A Brazilian construction worker is recovering remarkably quickly after being impaled through the brain by an iron bar that fell from five stories up on a job site.
Eduardo Leite, 24, was working Aug. 15 on a construction site in Rio de Janeiro when the bar fell from five stories above, pierced the back of his hard hit, penetrated his skull and a major part of his brain, and ended up sticking out between his eyes.
Photos: Miguel Couto Hospital
|Tomography scans released Aug. 16 by Miguel Couto Hospital show the skull of construction worker Eduardo Leite after it was pierced by a metal bar in Rio de Janeiro.|
The bar was removed in a delicate five-hour surgical procedure, and Leite was reportedly eating normally and in little pain the next day.
“It really was a miracle,” said Dr. Luiz Essinger, chief of staff at Rio’s Miguel Couto Hospital, where the surgery was performed.
‘As If Nothing Had Happened’
Incredibly, Leite did not even lose consciousness after the accident.
His wife, Lilian Regina da Silva Costa, told one reporter that she couldn’t believe her husband had survived after seeing a picture taken in the ambulance by the surgeon on his mobile phone. The photo showed her husband awake with the bar through his head.
She said: “He was lying down with the bar pointing upwards, and he was holding the metal with his face covered in blood, and his look was as if nothing had happened.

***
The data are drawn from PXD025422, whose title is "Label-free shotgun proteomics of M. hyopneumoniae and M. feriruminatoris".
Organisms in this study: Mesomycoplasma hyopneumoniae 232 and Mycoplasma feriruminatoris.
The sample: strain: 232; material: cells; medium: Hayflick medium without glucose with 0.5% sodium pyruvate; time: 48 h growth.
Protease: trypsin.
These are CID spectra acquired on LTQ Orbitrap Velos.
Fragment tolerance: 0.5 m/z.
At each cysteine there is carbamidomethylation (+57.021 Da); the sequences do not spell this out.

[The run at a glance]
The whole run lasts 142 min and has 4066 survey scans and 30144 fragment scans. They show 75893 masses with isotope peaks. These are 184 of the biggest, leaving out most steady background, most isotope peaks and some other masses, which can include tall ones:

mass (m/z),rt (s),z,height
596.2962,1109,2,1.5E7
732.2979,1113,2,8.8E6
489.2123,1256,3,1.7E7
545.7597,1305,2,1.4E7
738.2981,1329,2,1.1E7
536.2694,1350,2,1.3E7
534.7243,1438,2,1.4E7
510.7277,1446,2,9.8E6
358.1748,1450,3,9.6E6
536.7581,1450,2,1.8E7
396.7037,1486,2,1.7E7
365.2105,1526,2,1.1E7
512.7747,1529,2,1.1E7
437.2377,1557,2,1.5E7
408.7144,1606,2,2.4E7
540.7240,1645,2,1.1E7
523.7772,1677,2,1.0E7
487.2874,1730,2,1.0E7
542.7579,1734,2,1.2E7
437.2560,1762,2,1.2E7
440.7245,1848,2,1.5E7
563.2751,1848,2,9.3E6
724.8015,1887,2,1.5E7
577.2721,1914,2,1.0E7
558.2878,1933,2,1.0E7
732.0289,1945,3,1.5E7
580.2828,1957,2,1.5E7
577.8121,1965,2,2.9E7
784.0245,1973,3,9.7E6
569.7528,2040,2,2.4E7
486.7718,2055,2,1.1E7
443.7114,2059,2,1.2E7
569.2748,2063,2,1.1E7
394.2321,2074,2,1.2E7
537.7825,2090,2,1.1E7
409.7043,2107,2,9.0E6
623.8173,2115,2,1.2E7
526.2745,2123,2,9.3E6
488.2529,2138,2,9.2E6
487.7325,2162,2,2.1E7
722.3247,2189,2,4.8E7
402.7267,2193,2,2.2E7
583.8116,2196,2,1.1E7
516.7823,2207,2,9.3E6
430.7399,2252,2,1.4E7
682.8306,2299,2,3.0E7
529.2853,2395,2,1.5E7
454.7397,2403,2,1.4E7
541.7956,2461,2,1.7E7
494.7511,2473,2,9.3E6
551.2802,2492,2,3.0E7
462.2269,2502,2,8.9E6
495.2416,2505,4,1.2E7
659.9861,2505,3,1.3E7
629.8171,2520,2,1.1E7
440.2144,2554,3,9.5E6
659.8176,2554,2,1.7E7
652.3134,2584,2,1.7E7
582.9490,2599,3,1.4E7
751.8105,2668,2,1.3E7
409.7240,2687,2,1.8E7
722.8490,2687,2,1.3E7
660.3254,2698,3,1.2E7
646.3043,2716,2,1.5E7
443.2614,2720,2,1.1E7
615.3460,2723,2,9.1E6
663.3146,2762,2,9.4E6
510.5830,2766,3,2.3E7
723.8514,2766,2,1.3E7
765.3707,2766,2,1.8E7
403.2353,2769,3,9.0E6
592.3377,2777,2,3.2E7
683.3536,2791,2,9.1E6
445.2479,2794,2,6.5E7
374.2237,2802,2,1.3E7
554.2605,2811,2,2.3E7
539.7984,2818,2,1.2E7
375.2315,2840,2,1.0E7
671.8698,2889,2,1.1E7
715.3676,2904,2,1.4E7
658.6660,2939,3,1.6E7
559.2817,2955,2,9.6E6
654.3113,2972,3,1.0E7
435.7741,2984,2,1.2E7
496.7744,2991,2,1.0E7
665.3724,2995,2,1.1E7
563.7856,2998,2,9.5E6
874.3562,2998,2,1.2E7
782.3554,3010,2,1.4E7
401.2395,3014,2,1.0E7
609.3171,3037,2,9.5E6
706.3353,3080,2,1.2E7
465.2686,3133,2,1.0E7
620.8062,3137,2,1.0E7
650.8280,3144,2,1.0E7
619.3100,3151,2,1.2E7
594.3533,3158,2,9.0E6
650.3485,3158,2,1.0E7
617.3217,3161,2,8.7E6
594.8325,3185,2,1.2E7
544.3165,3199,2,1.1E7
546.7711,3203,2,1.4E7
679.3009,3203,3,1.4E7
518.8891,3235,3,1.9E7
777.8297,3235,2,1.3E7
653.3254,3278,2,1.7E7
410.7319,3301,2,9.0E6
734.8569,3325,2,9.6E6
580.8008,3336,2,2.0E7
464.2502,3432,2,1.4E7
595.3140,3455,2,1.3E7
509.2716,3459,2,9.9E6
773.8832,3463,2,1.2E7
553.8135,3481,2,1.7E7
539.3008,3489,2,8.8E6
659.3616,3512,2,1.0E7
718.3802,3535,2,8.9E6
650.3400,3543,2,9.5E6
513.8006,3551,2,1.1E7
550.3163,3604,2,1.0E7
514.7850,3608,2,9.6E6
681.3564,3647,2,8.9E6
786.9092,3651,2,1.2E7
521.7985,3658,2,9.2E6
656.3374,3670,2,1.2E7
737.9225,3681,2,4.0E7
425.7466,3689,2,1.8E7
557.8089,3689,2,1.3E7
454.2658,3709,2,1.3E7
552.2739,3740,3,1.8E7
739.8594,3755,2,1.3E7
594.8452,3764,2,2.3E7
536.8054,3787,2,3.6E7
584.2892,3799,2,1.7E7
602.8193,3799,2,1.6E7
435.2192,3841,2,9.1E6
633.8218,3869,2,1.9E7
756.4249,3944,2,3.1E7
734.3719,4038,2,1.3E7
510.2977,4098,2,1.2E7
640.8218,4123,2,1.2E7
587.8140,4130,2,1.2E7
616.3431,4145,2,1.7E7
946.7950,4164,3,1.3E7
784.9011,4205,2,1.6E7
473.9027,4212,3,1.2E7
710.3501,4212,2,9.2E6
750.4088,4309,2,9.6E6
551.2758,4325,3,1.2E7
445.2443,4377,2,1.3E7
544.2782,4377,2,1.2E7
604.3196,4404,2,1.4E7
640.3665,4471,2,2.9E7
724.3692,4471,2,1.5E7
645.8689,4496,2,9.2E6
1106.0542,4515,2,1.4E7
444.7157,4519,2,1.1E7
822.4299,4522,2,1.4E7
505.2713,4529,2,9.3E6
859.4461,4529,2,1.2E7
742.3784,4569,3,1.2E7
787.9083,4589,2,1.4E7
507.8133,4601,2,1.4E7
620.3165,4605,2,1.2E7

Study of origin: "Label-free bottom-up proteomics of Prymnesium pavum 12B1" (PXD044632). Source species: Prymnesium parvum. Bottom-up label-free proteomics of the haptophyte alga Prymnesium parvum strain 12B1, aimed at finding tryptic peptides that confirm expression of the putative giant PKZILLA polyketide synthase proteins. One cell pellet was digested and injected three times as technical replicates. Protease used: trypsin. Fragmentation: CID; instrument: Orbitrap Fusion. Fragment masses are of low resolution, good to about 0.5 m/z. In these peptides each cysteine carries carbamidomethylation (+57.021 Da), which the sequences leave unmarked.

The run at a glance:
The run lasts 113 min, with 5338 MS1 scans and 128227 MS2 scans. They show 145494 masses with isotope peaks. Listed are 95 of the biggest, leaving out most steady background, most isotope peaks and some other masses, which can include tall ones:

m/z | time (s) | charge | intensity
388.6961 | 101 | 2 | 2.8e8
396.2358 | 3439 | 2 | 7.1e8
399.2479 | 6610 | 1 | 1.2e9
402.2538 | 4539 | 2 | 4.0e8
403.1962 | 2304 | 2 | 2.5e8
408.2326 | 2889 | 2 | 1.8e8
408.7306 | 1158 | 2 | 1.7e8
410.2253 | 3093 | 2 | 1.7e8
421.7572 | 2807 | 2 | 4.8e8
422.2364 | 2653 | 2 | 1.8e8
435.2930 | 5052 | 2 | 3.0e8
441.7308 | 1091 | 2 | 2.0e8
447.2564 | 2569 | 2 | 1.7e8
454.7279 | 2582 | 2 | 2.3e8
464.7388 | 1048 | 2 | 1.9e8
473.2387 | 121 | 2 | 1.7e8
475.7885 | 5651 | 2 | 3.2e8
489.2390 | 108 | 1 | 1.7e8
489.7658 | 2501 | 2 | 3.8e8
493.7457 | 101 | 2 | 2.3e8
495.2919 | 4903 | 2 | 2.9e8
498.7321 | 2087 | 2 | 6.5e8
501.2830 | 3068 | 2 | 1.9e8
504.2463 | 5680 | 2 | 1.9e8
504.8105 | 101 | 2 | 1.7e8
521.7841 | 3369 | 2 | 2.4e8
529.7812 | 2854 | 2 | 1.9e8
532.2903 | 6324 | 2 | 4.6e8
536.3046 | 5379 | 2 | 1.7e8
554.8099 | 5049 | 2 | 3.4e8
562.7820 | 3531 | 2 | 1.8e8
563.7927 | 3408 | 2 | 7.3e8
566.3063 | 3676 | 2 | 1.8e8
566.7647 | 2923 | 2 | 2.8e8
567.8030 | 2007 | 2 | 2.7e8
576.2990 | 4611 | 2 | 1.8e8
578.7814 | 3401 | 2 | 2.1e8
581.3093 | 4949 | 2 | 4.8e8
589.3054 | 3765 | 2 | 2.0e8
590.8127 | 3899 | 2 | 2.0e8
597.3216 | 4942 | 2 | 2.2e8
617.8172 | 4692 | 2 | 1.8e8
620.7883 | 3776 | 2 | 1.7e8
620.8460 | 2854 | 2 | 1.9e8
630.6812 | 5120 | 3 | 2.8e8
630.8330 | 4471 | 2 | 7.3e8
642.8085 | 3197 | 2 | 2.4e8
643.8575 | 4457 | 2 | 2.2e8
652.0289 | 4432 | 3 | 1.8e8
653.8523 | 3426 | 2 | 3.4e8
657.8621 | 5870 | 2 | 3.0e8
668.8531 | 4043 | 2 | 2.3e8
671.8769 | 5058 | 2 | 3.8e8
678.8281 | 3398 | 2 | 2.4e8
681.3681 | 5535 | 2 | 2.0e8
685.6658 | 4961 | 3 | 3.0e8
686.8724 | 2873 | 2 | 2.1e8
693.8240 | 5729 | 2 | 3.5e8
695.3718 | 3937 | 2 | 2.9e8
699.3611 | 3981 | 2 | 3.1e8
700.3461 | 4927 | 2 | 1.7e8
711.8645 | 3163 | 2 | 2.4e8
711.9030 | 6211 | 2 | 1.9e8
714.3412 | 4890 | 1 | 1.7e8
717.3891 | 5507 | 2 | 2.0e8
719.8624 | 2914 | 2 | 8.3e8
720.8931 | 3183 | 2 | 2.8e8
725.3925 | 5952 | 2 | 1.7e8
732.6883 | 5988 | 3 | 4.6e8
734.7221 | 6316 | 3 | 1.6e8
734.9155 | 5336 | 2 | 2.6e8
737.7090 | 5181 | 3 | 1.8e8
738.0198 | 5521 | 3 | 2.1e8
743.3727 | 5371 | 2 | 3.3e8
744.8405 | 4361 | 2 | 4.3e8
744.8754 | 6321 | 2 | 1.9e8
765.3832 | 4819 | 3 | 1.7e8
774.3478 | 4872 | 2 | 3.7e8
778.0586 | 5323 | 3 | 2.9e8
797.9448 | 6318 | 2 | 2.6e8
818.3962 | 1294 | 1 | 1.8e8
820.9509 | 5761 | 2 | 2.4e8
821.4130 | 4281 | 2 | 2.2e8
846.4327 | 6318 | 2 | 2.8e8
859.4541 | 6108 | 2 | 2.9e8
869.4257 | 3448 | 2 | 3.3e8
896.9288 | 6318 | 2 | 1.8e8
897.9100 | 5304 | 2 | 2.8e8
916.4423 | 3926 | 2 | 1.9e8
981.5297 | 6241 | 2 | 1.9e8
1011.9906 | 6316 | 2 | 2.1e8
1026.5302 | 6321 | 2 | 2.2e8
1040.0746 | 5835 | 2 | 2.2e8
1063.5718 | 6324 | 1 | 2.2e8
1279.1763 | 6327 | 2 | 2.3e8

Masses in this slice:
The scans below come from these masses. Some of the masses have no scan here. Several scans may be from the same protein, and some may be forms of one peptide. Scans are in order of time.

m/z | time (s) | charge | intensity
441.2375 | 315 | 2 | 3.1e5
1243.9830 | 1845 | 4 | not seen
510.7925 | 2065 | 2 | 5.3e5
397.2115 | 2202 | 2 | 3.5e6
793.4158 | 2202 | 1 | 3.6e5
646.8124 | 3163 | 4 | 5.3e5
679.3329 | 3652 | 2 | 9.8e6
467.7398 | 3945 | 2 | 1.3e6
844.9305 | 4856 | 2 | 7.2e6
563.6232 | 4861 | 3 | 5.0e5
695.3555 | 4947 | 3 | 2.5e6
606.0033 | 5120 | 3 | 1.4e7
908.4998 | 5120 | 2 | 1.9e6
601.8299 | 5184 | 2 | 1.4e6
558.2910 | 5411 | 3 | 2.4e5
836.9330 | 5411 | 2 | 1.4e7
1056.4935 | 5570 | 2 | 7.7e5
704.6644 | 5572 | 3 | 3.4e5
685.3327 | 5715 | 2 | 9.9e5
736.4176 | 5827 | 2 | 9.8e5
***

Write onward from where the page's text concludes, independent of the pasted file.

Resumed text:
“When he arrived he told the doctors he wasn’t feeling anything, no pain, nothing. Nothing, nothing, nothing. It’s unbelievable.”
‘Transfixed the Brain’
Essinger said, “The impressive thing is that he arrived at the hospital awake and told me what had happened to him.
“He told me he was kneeling down handling tools on the construction site where he worked when a metal bar fell from the fifth floor. He still hasn’t told me about the moment of the impact.”
|“The impressive thing is that he arrived at the hospital awake and told me what had happened to him,” said Dr. Luiz Essinger, hospital chief of staff.|
The doctor explained, “This metal bar entered the skull through the posterior and lateral part of the brain, perforated the bone, transfixed the entire brain—we call it the core—and exited through the anterior part in between the two eyes.”
In surgery, doctors opened Leite’s skull, examined the brain, and “decided to pull the metal bar out from the front in the same direction it entered the brain,” Essinger said.
Leite was lucid and showed no negative consequences after the operation.
“Today, he continues well, with few complaints for a five-hour-long surgery,” Essinger said a day after the surgery. “He says he feels little pain.”
Ruy Monteiro, the hospital’s head of neurosurgery, told the Globo TV network that Leite had come within centimeters of losing an eye and becoming paralyzed on the left side of his body.
He said the bar had entered a “non-eloquent” area of the brain—an area that does not affect speech and motor function.
Leite is expected to remain hospitalized for at least two weeks.
Surgeons are cautiously optimistic about Leite’s chances of making a good recovery. He can eat and move his arms and legs. Surgeons remain hyper-vigilant about preventing infection.